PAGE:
Parapercis schauinslandii
Parapercis schauinslandii
Parapercis schauinslandii


Latin name Parapercis schauinslandii - (Steindachner, 1900)
Common name Redspotted sandperch
Family Pinguipedidae - Parapercis
Origin West Indian Ocean, The Mexican Golf, West Atlantic
Max length 18.0 cm (7.1")

As aquarium fish

Minimum volume 100 l (26 gal)
Hardiness Hardy
Suitable for aquarium Suitable with care
Reef safe Reef safe with caution
Aggressiveness Aggressive towards other species


  • Small crustaceans (Krill, mysis, artemia...)
  • Larger crustaceans (Shrimp, crabs...)
  • Fish

Jumps out of open aquaria

This species is known to jump out of open aquaria.

Threat towards crustaceans

This species poses a threat towards shrimps and crabs etc., which are relatively small.

Eats tubeworms

This species likes to eat tubeworms.

Can be a threat to small fish

This spicies might be a threat to smaller fishes.

Small aquaria

This species can be kept in a small tank, if it is specifically equipped to meet its needs.

It is recommended however, to keep it in an aquarium which is larger then described above.

Aggressive towards bottom dwellers

This species can be very aggressive towards bottom dwelling animals.

Frequent feeding

This fish requires feeding several times a day, especially when newly added.

When the fish can find its natural food in the aquarium it requires less frequent feeding. 

Sandy substrate

This species does best in an aquarium of which 30% of the bottom is covered with sand or gravel.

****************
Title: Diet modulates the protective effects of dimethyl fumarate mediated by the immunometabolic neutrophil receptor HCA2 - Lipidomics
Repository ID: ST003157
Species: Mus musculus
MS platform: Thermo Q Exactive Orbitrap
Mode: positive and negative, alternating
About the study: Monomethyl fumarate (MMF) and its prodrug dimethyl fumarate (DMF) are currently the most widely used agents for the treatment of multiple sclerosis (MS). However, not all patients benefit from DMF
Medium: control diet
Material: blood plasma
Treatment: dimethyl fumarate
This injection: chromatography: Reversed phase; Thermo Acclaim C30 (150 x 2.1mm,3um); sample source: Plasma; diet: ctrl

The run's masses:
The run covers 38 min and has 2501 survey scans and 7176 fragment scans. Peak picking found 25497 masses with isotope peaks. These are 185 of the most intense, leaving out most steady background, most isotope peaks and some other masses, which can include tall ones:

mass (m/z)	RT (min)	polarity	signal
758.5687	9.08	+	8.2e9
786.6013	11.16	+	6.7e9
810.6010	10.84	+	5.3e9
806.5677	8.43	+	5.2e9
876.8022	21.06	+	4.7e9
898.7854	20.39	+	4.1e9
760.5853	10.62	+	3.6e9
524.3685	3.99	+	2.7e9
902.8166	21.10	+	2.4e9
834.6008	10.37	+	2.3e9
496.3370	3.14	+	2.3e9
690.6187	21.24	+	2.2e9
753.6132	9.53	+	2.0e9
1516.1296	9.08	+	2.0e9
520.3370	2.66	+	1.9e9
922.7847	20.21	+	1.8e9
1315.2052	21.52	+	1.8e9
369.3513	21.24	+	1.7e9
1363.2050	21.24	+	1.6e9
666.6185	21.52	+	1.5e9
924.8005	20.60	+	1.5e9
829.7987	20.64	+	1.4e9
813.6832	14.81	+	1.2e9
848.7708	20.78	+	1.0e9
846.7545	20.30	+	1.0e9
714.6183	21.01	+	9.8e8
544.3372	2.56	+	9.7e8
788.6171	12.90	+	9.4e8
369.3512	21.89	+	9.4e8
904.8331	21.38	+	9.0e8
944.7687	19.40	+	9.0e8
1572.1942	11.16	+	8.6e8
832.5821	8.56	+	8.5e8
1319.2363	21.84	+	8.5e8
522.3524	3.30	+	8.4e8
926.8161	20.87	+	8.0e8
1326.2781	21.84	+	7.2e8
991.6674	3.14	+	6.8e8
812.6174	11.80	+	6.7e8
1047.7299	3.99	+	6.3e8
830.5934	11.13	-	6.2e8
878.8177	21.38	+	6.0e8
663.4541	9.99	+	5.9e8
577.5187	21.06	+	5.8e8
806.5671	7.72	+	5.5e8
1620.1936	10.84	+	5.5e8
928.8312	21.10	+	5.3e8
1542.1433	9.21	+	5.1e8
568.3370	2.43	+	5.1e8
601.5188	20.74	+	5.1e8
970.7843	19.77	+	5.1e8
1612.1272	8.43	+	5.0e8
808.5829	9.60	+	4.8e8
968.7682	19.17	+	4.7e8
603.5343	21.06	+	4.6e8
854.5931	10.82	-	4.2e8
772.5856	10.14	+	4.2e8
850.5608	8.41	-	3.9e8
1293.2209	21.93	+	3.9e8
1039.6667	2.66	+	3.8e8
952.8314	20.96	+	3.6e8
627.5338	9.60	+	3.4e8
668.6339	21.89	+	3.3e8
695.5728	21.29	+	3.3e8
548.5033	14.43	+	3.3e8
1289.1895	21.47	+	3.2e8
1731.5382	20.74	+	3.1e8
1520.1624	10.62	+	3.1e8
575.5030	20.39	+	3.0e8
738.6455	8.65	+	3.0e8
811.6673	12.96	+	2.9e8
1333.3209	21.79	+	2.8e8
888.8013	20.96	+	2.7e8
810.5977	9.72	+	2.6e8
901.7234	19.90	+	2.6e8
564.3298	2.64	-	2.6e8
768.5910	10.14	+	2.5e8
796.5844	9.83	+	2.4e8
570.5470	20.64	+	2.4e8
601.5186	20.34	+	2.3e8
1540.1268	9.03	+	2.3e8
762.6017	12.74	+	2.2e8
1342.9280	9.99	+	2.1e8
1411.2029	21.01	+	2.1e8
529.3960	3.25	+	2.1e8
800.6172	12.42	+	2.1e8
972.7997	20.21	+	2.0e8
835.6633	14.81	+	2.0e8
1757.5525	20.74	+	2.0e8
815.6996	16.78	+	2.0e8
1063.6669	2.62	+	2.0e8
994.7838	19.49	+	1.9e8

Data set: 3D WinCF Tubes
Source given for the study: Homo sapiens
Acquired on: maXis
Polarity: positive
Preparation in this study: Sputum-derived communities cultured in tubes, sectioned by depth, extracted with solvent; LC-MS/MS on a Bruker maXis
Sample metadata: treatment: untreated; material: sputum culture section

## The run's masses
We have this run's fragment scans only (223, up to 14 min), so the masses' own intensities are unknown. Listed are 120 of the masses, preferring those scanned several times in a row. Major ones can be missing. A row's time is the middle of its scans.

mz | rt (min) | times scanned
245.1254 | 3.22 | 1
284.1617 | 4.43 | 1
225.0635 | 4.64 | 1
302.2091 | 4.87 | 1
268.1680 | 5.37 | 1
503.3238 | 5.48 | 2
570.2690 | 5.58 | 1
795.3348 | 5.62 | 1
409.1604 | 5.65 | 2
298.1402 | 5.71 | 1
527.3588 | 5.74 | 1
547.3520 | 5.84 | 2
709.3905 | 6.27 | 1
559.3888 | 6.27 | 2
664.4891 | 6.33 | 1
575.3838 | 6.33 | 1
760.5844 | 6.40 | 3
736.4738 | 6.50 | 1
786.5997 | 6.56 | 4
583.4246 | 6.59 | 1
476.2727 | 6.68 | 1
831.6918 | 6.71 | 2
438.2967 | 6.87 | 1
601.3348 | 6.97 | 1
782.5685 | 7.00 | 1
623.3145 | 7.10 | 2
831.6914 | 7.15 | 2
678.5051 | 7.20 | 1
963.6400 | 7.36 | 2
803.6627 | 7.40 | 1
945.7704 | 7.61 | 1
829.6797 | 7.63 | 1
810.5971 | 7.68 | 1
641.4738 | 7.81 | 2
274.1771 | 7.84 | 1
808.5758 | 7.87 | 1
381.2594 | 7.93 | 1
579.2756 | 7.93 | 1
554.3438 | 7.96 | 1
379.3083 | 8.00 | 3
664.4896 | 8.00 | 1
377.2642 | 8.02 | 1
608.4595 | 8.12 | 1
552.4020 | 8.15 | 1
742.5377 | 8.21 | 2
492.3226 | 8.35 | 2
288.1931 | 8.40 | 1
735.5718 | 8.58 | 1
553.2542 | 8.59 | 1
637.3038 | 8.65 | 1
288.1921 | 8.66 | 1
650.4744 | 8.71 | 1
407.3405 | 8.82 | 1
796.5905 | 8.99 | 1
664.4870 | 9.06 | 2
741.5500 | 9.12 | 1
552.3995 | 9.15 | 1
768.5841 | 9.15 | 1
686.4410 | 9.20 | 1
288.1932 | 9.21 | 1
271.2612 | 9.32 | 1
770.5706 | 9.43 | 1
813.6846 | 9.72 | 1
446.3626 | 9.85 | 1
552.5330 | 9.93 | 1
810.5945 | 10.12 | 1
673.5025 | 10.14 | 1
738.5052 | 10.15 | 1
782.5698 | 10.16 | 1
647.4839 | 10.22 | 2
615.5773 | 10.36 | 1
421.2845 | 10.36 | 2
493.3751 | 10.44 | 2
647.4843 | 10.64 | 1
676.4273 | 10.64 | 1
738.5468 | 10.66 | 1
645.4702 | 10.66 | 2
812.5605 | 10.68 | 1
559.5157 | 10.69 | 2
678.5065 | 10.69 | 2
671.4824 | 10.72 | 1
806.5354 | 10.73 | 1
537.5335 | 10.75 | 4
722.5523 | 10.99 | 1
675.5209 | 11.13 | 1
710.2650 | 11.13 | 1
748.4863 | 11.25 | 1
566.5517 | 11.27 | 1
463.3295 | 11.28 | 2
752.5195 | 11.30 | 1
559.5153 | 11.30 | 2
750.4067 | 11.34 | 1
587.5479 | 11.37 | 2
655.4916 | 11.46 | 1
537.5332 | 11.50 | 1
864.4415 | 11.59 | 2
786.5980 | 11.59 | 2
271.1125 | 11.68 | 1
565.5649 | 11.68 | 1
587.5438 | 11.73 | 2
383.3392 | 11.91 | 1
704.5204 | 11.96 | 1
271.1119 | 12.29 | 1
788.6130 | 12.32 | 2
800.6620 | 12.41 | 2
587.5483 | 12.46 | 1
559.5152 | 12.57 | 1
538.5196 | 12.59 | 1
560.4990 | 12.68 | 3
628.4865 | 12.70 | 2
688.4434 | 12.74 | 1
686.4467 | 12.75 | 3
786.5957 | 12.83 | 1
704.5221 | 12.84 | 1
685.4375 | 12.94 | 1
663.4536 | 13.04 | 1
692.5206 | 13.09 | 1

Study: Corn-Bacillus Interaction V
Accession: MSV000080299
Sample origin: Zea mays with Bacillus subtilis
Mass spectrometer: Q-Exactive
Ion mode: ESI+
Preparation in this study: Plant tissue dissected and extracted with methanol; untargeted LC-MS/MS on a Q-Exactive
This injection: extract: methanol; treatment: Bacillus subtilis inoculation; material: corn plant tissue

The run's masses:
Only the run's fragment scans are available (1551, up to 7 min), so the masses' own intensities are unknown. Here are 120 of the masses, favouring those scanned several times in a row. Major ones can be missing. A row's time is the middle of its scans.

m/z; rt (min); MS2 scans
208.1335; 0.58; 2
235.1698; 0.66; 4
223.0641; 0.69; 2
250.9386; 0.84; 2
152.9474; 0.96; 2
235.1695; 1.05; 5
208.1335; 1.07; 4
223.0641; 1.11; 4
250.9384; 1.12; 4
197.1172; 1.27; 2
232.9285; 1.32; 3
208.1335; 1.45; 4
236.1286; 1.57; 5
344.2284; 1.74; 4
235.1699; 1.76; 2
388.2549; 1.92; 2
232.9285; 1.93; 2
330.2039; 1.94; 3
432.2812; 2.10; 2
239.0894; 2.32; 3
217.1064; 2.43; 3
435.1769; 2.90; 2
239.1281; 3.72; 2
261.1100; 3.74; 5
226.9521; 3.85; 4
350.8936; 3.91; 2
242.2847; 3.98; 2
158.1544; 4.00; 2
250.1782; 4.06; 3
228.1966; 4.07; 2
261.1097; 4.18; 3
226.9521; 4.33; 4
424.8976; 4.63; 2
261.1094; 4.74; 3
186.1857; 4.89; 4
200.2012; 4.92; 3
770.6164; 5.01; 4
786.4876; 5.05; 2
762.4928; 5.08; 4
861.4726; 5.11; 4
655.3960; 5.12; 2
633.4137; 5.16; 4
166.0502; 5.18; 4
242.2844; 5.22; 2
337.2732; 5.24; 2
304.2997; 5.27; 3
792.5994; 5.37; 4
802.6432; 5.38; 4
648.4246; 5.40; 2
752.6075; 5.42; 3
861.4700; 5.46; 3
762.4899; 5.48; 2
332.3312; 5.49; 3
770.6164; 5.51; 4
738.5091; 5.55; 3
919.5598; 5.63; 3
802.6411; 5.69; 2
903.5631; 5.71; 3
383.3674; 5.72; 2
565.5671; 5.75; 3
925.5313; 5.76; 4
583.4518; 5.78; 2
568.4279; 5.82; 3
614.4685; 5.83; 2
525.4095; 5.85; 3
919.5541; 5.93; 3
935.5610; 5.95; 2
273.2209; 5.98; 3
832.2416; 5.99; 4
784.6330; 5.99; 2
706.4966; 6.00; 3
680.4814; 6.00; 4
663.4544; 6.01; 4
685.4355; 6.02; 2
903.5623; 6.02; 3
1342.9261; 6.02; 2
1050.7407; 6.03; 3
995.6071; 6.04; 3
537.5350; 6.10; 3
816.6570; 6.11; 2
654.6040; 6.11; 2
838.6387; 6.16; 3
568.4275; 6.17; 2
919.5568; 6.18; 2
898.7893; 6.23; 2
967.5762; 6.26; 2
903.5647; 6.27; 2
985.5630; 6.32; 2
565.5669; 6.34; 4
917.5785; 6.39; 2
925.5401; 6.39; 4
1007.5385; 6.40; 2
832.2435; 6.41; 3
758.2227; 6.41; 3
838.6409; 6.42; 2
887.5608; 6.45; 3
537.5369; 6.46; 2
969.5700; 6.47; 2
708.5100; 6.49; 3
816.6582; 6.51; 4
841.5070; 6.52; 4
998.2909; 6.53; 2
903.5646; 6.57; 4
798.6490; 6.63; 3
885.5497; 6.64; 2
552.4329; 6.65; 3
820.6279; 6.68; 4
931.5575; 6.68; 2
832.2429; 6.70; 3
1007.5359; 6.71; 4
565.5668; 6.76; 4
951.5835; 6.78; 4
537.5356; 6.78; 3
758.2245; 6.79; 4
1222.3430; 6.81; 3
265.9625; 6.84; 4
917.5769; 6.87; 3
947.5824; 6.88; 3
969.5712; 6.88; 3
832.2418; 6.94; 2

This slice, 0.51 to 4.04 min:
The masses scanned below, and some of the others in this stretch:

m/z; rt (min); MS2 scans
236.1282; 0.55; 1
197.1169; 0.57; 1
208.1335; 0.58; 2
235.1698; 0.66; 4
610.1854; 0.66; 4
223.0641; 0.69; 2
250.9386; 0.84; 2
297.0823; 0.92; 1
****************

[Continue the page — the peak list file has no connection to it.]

For a very small tank, the area covered must be at least 50%.


This species can change gender from female to male.

When a male is needed, a female changes sex and takes on the role.

Lives in a pair

This species can live as a pair (male and female).

Family description (Pinguipedidae)

Sandperches (Pinguipedidae) survive mostly on smaller invertebrates, but when fully grown they also hunt small fish and larger crustaceans.
In the wild they will often go after fish that dig in the sand, one can mimic this by placing bits of food in the sand and moving them around.

As they pose a threat to many of the shrimps and invertebrates which often inhabit aquaria, they are therefore best suited to a tank with more aggressive or larger fish.
If one organizes the aquarium to suit these fish, they can however be kept in relatively small tanks, as long as there is a large open sandy area. 

When a pair is wanted, it is best to buy them young or get two females.


Aquarium trade Yes
Distribution Indo-Pacific: East Africa to Pitcairn (excluding Easter Island), north to Japan, south to the Great Barrier Reef. Throughout Oceania. Not recorded from the Arabian Peninsula or the southern coast of Asia.
English common names Sand perch, Lyre-tail grubfish, Flagfin weaver, Redspotted sandperch

References and further reading

About references

Scott W. Michael. Keeping Sandperch in the Saltwater Aquarium - Fish Channel - (English)
Bob Fenner. Sandperches, Family Pinguipedidae, Neat, Intelligent, and Nowhere to be Found in the Aquarium Interest...? - Wet Web Media - (English)

Froese, R. and D. Pauly. Editors. 2014. FishBase. World Wide Web electronic publication., version (08/2014).


hermaphroditic, pair couple, eats shrimp, eats crab, eats feather duster worm, eats fish, nano small aquarium, aggressive territorial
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